FWIW, I read many years ago a former principal ballerina (I believe trained at Vaganova) talk about the essence of ballet. She said the goal of ballet was to create the illusion of lightness unbounded by gravity, and movement that continued past where physical movement ceased. In this way, the sense of lightness and extension made dancers appear to not be bound by physical laws, and not weighed down to the earth. The point of lines was to convey that sense of extension that went beyond the physical body and which had no definable end point. The point of body shape was to allow the dancer to move, jump, and lift/be lifted in such a way to appear that gravity did not exist. Thus lines and body aesthetics were not the goal of ballet--only the means.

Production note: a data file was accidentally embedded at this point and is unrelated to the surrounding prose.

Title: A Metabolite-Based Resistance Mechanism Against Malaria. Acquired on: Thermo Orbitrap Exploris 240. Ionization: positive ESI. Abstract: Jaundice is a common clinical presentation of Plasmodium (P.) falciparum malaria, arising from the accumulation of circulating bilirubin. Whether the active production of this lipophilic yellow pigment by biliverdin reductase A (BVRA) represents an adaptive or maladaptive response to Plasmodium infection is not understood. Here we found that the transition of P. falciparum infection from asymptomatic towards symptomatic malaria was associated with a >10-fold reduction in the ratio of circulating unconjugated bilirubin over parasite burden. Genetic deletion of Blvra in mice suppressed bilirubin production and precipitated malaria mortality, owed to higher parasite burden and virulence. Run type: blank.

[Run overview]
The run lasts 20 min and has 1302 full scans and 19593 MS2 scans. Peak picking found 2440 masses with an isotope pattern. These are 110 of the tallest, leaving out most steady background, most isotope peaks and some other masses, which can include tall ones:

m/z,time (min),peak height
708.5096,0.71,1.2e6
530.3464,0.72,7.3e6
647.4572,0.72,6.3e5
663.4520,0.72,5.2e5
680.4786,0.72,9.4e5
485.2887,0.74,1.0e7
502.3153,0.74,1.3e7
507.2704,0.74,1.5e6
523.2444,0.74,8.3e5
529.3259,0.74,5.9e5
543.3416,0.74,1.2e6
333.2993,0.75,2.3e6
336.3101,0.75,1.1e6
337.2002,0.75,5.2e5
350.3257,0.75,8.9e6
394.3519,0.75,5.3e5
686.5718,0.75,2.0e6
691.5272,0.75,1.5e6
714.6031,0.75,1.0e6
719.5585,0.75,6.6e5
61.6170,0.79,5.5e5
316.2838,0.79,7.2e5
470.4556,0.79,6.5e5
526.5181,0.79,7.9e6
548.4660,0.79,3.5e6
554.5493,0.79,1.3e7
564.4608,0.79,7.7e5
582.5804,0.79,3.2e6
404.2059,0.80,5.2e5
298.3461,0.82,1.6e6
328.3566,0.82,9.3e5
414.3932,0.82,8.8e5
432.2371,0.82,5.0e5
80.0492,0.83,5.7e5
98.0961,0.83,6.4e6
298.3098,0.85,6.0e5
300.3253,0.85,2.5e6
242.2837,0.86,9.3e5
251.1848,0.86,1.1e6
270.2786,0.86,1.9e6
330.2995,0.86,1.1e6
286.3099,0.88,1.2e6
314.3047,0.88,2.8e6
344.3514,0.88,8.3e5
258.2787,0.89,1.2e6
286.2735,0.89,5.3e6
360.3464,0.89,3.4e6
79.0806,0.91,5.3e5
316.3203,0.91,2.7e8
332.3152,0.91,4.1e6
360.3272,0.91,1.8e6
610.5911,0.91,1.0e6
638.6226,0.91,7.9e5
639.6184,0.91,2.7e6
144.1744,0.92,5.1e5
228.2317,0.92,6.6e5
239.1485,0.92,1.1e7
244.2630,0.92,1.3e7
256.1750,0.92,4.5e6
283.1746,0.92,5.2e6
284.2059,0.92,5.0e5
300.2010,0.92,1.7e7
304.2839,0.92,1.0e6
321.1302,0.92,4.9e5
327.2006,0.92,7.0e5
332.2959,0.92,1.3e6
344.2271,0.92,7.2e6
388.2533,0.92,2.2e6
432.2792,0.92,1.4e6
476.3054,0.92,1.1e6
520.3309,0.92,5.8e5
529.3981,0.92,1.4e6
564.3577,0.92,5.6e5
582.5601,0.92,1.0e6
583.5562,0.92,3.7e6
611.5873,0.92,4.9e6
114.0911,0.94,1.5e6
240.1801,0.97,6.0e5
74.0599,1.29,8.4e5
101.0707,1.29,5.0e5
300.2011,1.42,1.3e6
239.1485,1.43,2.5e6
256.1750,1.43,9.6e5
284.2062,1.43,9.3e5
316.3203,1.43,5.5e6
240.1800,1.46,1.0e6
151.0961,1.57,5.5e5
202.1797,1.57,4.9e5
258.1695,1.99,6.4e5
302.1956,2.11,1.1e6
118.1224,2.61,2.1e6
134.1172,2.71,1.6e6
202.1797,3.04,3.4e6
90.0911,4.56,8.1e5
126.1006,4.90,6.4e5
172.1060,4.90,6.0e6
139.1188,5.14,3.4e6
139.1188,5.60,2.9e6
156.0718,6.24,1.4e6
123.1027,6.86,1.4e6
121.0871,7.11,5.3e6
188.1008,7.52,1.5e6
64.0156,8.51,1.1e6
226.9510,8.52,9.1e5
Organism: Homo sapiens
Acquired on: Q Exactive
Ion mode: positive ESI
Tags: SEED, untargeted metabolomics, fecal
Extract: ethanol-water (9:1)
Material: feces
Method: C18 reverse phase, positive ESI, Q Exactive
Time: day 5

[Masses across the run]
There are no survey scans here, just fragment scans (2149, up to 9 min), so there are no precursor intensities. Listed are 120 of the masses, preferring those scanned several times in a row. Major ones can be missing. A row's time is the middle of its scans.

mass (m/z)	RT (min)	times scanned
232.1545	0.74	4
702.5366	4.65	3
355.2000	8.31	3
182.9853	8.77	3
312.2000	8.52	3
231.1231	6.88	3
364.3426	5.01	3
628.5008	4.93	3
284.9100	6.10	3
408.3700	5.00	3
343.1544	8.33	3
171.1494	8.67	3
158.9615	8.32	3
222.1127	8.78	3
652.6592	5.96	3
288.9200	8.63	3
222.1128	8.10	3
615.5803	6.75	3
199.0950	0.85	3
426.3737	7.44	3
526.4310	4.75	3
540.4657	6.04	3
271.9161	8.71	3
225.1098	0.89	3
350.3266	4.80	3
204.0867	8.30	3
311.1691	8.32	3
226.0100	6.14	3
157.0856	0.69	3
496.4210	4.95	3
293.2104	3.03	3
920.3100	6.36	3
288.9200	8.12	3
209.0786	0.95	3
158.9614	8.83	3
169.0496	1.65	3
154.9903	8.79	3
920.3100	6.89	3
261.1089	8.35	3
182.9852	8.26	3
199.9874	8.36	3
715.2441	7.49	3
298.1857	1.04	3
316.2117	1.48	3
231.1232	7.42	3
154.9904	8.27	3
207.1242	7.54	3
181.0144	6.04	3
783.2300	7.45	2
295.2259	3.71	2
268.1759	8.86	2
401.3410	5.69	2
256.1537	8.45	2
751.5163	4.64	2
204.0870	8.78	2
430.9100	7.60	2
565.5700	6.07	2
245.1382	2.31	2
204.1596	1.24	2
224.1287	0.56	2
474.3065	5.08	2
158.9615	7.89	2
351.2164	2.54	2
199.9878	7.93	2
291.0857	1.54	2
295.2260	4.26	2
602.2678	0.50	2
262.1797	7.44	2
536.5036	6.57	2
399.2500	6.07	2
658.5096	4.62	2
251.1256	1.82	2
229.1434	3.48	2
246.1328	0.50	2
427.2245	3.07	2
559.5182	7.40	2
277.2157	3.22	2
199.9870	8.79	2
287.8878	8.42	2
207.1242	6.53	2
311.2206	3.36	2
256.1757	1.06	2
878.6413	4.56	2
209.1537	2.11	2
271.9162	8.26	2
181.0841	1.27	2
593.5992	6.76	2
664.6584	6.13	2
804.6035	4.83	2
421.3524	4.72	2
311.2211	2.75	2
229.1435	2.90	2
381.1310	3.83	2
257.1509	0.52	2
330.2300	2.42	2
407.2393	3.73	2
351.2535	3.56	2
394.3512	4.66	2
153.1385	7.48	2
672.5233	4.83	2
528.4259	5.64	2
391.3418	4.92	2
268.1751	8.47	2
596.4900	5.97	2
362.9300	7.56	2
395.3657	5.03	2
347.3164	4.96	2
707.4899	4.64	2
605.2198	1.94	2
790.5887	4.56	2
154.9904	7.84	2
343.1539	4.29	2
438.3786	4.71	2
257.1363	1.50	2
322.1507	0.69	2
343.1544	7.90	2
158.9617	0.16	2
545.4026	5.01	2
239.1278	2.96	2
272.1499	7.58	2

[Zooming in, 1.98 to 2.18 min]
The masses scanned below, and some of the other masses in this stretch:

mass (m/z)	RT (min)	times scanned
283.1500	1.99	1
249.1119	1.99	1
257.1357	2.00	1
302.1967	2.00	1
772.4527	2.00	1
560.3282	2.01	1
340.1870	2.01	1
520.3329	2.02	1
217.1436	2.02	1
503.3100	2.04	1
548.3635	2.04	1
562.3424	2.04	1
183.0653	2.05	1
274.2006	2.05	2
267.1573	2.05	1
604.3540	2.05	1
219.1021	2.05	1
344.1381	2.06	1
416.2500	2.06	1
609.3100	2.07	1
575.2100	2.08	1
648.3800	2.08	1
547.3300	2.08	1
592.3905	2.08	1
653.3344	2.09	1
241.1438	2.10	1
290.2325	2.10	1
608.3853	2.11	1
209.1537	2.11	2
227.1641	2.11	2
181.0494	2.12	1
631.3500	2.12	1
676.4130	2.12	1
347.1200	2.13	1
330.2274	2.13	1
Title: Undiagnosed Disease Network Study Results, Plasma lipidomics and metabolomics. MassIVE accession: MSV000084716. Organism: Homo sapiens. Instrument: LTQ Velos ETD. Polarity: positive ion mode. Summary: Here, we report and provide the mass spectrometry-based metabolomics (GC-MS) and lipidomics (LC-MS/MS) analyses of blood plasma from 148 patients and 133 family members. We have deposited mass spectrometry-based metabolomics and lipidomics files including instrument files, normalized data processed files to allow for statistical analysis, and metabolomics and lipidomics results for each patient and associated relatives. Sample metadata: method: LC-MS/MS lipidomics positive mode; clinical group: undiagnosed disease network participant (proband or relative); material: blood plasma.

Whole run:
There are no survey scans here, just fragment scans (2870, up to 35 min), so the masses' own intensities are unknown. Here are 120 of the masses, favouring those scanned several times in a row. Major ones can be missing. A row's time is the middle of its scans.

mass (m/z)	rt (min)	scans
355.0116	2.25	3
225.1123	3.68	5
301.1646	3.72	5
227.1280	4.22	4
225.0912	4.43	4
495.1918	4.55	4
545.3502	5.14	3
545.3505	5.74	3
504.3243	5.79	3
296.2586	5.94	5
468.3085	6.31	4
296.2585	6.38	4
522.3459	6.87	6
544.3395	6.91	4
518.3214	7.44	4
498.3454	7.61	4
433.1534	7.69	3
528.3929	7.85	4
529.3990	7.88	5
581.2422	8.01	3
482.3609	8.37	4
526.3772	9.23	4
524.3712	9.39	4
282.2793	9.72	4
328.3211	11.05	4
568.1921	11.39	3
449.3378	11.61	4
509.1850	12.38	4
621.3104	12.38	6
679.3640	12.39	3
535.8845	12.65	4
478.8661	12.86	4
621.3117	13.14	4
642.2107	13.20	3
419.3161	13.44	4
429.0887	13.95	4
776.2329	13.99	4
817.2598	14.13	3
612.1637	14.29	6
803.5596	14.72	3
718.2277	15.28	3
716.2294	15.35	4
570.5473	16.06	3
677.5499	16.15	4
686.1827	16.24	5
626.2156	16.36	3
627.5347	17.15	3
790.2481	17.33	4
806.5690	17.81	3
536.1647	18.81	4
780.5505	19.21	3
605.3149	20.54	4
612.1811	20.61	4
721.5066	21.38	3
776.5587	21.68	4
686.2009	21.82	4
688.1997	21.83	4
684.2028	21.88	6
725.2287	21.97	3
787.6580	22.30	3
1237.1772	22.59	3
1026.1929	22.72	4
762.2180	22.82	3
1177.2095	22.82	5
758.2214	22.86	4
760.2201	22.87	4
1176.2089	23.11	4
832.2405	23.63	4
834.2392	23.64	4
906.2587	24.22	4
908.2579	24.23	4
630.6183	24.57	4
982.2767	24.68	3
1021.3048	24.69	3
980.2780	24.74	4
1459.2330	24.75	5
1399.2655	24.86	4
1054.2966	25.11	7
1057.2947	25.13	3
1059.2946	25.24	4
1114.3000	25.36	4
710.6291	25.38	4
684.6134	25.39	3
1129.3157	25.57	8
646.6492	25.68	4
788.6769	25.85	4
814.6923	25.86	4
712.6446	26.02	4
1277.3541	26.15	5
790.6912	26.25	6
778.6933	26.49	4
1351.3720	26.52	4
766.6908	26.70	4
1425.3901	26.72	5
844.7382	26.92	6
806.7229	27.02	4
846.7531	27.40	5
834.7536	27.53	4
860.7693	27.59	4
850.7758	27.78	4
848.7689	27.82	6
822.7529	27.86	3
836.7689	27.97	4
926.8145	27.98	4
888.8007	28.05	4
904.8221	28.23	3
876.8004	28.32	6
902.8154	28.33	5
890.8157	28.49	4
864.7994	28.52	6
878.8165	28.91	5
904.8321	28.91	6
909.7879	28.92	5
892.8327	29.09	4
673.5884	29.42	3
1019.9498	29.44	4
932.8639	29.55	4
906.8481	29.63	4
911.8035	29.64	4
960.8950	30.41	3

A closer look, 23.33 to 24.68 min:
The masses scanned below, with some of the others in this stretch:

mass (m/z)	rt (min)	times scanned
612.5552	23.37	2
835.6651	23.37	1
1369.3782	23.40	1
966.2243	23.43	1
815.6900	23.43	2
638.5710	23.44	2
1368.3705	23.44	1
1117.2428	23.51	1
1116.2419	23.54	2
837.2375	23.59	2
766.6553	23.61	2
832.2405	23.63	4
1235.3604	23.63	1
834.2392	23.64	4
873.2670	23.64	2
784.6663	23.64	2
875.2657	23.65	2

I found that interesting.
    Just above gkelly
    Last edited: Dec 12, 2010
  35. IceAlisa

    IceAlisa Port de bras!!!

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    That's just it. Some things like 180 extension may appear and Vishneva's interpretive style is not exactly strictly classical. However, there is one constant and you have just mentioned it: the illusion of weightlessness that is achieved via core strength. That would be hard to achieve with extra pounds on one's body. The lines and body aesthetics are an integral part of this illusion.

    But back to Vishneva, while there are standards that she had fulfilled extremely well, just look at her record at Vaganova and her international prizes, she has, like every artist put her own spin on her roles. This is analogous to one's interpretation of a classical piece like say, La Campanella. I've heard vastly different individual interpretations by different pianists but the music always remained a classical piece.
  36. agalisgv

    agalisgv Well-Known Member